I was ordered to a position in a corn-field on the right of the division, which was about to advance, and to fire upon the enemy posted in edge of the wood to the right, so as to prevent the enemy from coming cut and lapping on the right of the line, when the divisions was about to enter the wood. I had fired but a few rounds when again ordered to advance closer and more to the right, in which position I continued to fire upon the enemy's infantry, and was subjected to a cross-fire from a rebel battery, but did not reply to it until the division had fallen back some distance, when I engaged it, until ordered to retire. One of the enemy's ammunition chests was blown up.
I also report the following casualties:*
* * * * * *
Most respectfully submitted.
Captain, Commanding Independent Battery Pa. Vols., 2nd Div., 1st A. C.
Captain J. P. WOOD,
Assistant Adjutant-General, Second Division.
No. 226. Report of Colonel Adrian R. Root, Ninety-fourth New York Infantry, commanding First Brigade.
HEADQUARTERS FIRST BRIGADE, Camp near Belle Plain, Va., December 23, 1862.
CAPTAIN: I beg leave respectfully to report that, pursuant to a memorandum order, received from division headquarters at 10 p.m., December 10, I moved with the brigade under my command, from the camp near White Oak Church at 6 o'clock the following morning (Thursday, December 11). The men were in heavy marching order, and had been supplied with three days' cooked rations. The baggage and supply trains had been previously packed, and were left in camp, in charge of the brigade and regimental quartermasters, with a guard composed of the convalescents of the brigade. I arrived at the Rappahannock River at 9 a.m.,and, pursuant to orders received through Captain Wood, assistant adjutant-general, massed the brigade in a grove of small timber, and stacked arms to await the completion of the pontoon bridges. I remained in this position during the bombardment of the city of Fredericksburg.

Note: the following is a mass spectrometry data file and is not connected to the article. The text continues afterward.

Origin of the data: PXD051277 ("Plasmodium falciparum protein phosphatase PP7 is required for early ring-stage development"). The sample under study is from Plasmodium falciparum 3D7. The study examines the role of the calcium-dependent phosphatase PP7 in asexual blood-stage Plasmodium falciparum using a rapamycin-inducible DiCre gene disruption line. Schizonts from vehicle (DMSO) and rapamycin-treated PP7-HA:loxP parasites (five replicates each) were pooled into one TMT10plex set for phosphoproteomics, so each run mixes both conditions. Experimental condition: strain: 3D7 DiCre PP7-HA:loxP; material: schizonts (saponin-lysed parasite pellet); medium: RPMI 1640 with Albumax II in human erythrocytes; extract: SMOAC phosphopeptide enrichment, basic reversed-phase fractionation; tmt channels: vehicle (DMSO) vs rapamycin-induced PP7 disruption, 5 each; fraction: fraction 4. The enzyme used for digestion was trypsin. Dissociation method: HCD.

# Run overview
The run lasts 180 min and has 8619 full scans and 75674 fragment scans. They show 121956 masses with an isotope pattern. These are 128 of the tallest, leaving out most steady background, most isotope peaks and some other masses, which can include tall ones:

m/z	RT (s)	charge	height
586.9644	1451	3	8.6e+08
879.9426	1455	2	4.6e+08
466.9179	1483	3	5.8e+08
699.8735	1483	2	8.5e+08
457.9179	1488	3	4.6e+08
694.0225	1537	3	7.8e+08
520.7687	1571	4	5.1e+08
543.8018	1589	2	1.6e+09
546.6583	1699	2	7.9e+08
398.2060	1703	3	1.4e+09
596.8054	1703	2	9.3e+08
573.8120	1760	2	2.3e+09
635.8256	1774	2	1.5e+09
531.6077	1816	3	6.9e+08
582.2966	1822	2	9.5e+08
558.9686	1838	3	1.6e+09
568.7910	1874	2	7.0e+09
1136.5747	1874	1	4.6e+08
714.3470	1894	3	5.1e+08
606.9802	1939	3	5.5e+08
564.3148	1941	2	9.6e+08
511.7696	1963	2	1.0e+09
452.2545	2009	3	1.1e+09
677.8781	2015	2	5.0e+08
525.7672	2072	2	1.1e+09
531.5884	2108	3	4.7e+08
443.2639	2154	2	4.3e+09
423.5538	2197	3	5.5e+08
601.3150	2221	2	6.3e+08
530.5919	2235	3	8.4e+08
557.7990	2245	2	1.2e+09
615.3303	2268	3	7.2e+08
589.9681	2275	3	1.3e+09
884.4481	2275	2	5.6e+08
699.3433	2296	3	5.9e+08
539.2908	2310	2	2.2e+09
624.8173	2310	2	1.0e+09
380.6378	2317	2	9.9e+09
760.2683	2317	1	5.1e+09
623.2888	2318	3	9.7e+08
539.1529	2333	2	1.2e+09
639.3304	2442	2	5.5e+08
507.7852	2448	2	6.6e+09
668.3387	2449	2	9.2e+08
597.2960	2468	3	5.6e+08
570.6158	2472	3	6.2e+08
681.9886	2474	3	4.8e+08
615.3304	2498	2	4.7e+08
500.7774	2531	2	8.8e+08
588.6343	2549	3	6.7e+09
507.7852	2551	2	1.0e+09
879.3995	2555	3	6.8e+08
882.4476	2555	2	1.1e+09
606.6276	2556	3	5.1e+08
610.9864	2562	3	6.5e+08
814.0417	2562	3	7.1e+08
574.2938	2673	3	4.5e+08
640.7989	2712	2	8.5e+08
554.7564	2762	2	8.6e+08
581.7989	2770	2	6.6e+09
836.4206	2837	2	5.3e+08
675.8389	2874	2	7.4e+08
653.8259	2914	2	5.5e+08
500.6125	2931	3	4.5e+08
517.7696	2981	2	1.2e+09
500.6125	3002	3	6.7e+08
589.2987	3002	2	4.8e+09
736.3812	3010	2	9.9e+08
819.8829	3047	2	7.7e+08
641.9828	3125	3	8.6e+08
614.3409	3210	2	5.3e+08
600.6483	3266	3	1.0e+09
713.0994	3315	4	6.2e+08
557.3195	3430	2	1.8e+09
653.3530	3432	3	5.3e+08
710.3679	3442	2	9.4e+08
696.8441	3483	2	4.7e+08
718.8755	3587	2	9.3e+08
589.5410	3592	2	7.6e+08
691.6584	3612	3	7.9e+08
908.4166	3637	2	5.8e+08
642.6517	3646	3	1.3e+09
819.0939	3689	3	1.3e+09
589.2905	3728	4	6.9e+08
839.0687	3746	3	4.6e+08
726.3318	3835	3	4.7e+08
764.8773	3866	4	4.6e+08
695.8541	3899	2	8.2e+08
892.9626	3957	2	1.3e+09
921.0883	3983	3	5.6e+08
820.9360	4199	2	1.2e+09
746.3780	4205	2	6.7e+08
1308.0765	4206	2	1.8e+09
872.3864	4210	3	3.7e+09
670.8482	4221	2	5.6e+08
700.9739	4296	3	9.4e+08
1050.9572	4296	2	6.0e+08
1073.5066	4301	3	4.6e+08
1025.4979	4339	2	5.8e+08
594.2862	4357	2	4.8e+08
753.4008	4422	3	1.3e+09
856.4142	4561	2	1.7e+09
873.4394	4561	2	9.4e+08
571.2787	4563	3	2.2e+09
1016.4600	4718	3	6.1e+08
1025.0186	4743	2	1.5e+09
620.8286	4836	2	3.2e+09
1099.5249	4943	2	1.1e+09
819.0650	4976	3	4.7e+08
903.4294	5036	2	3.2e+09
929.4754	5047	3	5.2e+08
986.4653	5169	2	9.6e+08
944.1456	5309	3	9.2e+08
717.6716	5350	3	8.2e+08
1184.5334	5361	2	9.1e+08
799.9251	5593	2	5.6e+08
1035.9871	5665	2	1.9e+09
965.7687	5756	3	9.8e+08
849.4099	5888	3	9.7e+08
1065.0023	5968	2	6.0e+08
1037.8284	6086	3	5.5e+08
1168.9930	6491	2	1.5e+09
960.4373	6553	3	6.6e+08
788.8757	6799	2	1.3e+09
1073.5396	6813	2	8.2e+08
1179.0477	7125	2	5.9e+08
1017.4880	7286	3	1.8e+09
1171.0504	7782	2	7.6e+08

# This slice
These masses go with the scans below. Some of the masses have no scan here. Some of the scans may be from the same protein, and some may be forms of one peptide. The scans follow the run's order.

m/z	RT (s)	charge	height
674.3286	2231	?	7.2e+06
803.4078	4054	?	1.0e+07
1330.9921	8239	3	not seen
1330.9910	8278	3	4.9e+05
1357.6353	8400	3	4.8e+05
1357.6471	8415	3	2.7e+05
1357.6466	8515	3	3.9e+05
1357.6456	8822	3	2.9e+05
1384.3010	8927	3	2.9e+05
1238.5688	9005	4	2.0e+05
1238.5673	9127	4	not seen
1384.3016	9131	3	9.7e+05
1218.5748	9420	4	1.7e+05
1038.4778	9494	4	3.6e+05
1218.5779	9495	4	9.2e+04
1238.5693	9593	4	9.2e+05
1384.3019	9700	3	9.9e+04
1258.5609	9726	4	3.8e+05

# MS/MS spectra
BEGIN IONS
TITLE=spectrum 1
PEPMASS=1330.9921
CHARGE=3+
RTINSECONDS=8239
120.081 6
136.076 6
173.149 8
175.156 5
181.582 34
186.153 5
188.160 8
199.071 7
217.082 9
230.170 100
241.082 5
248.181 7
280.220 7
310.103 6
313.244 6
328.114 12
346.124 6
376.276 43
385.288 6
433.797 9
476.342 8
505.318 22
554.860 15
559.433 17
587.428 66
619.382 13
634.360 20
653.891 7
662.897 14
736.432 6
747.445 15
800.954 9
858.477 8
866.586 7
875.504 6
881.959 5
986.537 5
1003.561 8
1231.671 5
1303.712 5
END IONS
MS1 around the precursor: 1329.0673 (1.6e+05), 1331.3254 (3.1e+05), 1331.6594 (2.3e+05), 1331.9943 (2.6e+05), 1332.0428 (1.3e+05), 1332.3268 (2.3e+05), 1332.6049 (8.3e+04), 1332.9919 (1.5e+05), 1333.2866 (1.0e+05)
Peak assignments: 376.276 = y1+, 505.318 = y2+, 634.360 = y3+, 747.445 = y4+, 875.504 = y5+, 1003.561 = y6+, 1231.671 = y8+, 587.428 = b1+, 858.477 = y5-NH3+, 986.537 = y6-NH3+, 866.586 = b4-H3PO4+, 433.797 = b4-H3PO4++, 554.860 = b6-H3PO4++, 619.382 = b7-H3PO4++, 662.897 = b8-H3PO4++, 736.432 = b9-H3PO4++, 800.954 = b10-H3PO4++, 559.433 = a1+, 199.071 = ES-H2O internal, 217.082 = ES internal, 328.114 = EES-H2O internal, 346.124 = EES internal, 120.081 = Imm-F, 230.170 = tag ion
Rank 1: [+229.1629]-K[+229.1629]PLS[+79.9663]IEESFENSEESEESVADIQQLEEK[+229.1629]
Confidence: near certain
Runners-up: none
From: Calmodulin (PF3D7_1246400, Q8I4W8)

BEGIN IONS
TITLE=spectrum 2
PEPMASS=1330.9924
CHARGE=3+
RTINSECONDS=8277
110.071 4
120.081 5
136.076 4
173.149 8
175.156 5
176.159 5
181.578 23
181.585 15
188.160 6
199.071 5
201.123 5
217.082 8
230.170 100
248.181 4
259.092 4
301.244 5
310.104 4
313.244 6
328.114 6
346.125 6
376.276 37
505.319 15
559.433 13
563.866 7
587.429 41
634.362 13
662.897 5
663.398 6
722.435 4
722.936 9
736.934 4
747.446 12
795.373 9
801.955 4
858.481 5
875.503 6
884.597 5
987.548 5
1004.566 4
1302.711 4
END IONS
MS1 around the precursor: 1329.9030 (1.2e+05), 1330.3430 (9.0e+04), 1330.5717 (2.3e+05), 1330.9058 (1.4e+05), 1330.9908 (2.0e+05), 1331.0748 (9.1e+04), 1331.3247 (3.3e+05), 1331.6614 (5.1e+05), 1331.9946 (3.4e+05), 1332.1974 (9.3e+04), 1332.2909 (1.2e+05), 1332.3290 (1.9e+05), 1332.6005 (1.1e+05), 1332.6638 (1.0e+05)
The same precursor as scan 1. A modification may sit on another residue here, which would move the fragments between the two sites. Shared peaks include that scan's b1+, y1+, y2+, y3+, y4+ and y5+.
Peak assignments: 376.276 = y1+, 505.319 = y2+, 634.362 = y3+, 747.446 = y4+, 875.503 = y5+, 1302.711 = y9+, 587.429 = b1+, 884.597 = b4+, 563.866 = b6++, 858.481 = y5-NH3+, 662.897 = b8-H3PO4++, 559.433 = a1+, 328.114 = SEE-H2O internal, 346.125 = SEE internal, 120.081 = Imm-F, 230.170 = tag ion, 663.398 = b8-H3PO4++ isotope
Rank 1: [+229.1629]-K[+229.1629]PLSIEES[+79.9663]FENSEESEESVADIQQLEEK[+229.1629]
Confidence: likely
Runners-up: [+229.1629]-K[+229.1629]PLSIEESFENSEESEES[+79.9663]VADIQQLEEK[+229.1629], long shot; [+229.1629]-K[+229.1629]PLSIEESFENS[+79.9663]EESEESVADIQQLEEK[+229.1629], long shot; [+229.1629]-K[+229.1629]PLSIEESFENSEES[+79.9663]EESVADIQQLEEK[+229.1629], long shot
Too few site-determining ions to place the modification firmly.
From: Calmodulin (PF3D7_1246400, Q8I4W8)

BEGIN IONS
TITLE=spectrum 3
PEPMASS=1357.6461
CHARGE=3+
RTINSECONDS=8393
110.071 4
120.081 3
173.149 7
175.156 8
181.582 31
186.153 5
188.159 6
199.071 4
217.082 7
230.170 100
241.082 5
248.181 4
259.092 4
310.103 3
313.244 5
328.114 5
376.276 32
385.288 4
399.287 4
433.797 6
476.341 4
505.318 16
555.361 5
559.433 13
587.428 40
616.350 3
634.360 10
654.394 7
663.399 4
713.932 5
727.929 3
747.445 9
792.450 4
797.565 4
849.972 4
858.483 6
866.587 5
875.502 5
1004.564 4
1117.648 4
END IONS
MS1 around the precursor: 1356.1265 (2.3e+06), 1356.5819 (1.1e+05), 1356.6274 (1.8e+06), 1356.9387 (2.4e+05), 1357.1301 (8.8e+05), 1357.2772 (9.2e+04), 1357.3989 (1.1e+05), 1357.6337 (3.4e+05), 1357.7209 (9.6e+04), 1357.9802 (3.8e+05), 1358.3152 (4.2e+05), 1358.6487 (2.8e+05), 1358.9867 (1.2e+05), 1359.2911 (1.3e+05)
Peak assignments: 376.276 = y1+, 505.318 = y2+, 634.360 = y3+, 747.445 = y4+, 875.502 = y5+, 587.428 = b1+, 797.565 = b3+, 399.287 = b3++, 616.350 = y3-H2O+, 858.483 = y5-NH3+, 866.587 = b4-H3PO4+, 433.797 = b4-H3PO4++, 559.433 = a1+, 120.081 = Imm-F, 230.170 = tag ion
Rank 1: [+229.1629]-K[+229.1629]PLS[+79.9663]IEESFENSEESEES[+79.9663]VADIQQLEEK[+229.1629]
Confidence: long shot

At 5.30 p.m, pursuant to orders received through Captain Lee, acting inspector-general, I called the brigade to attention, in readiness to cross the river, but soon afterward, the order being countermanded, I took distance by the head of column and bivouacked for the night.
At 11 p.m. I received definite orders from General Gibbon in person, and at 6 o'clock the following morning (Friday December 12) marched to the river bank and halted, to await the crossing of a portion of the Sixth Army Corps.
At 12 m., during the prevalence of a dense fog, I crossed the river on the pontoon bridge, and, pursuant to orders received through Captain Wood, assistant adjutant-general, massed the brigade in column, by battalions in line, in rear and within supporting distance of the Second and the Third Brigades, which had been deployed in two parallel
*Nominal list, omitted, shows 2 enlisted men wounded, 2 horses killed, 1 wheel destroyed, and 1 gun-carriage axle broken.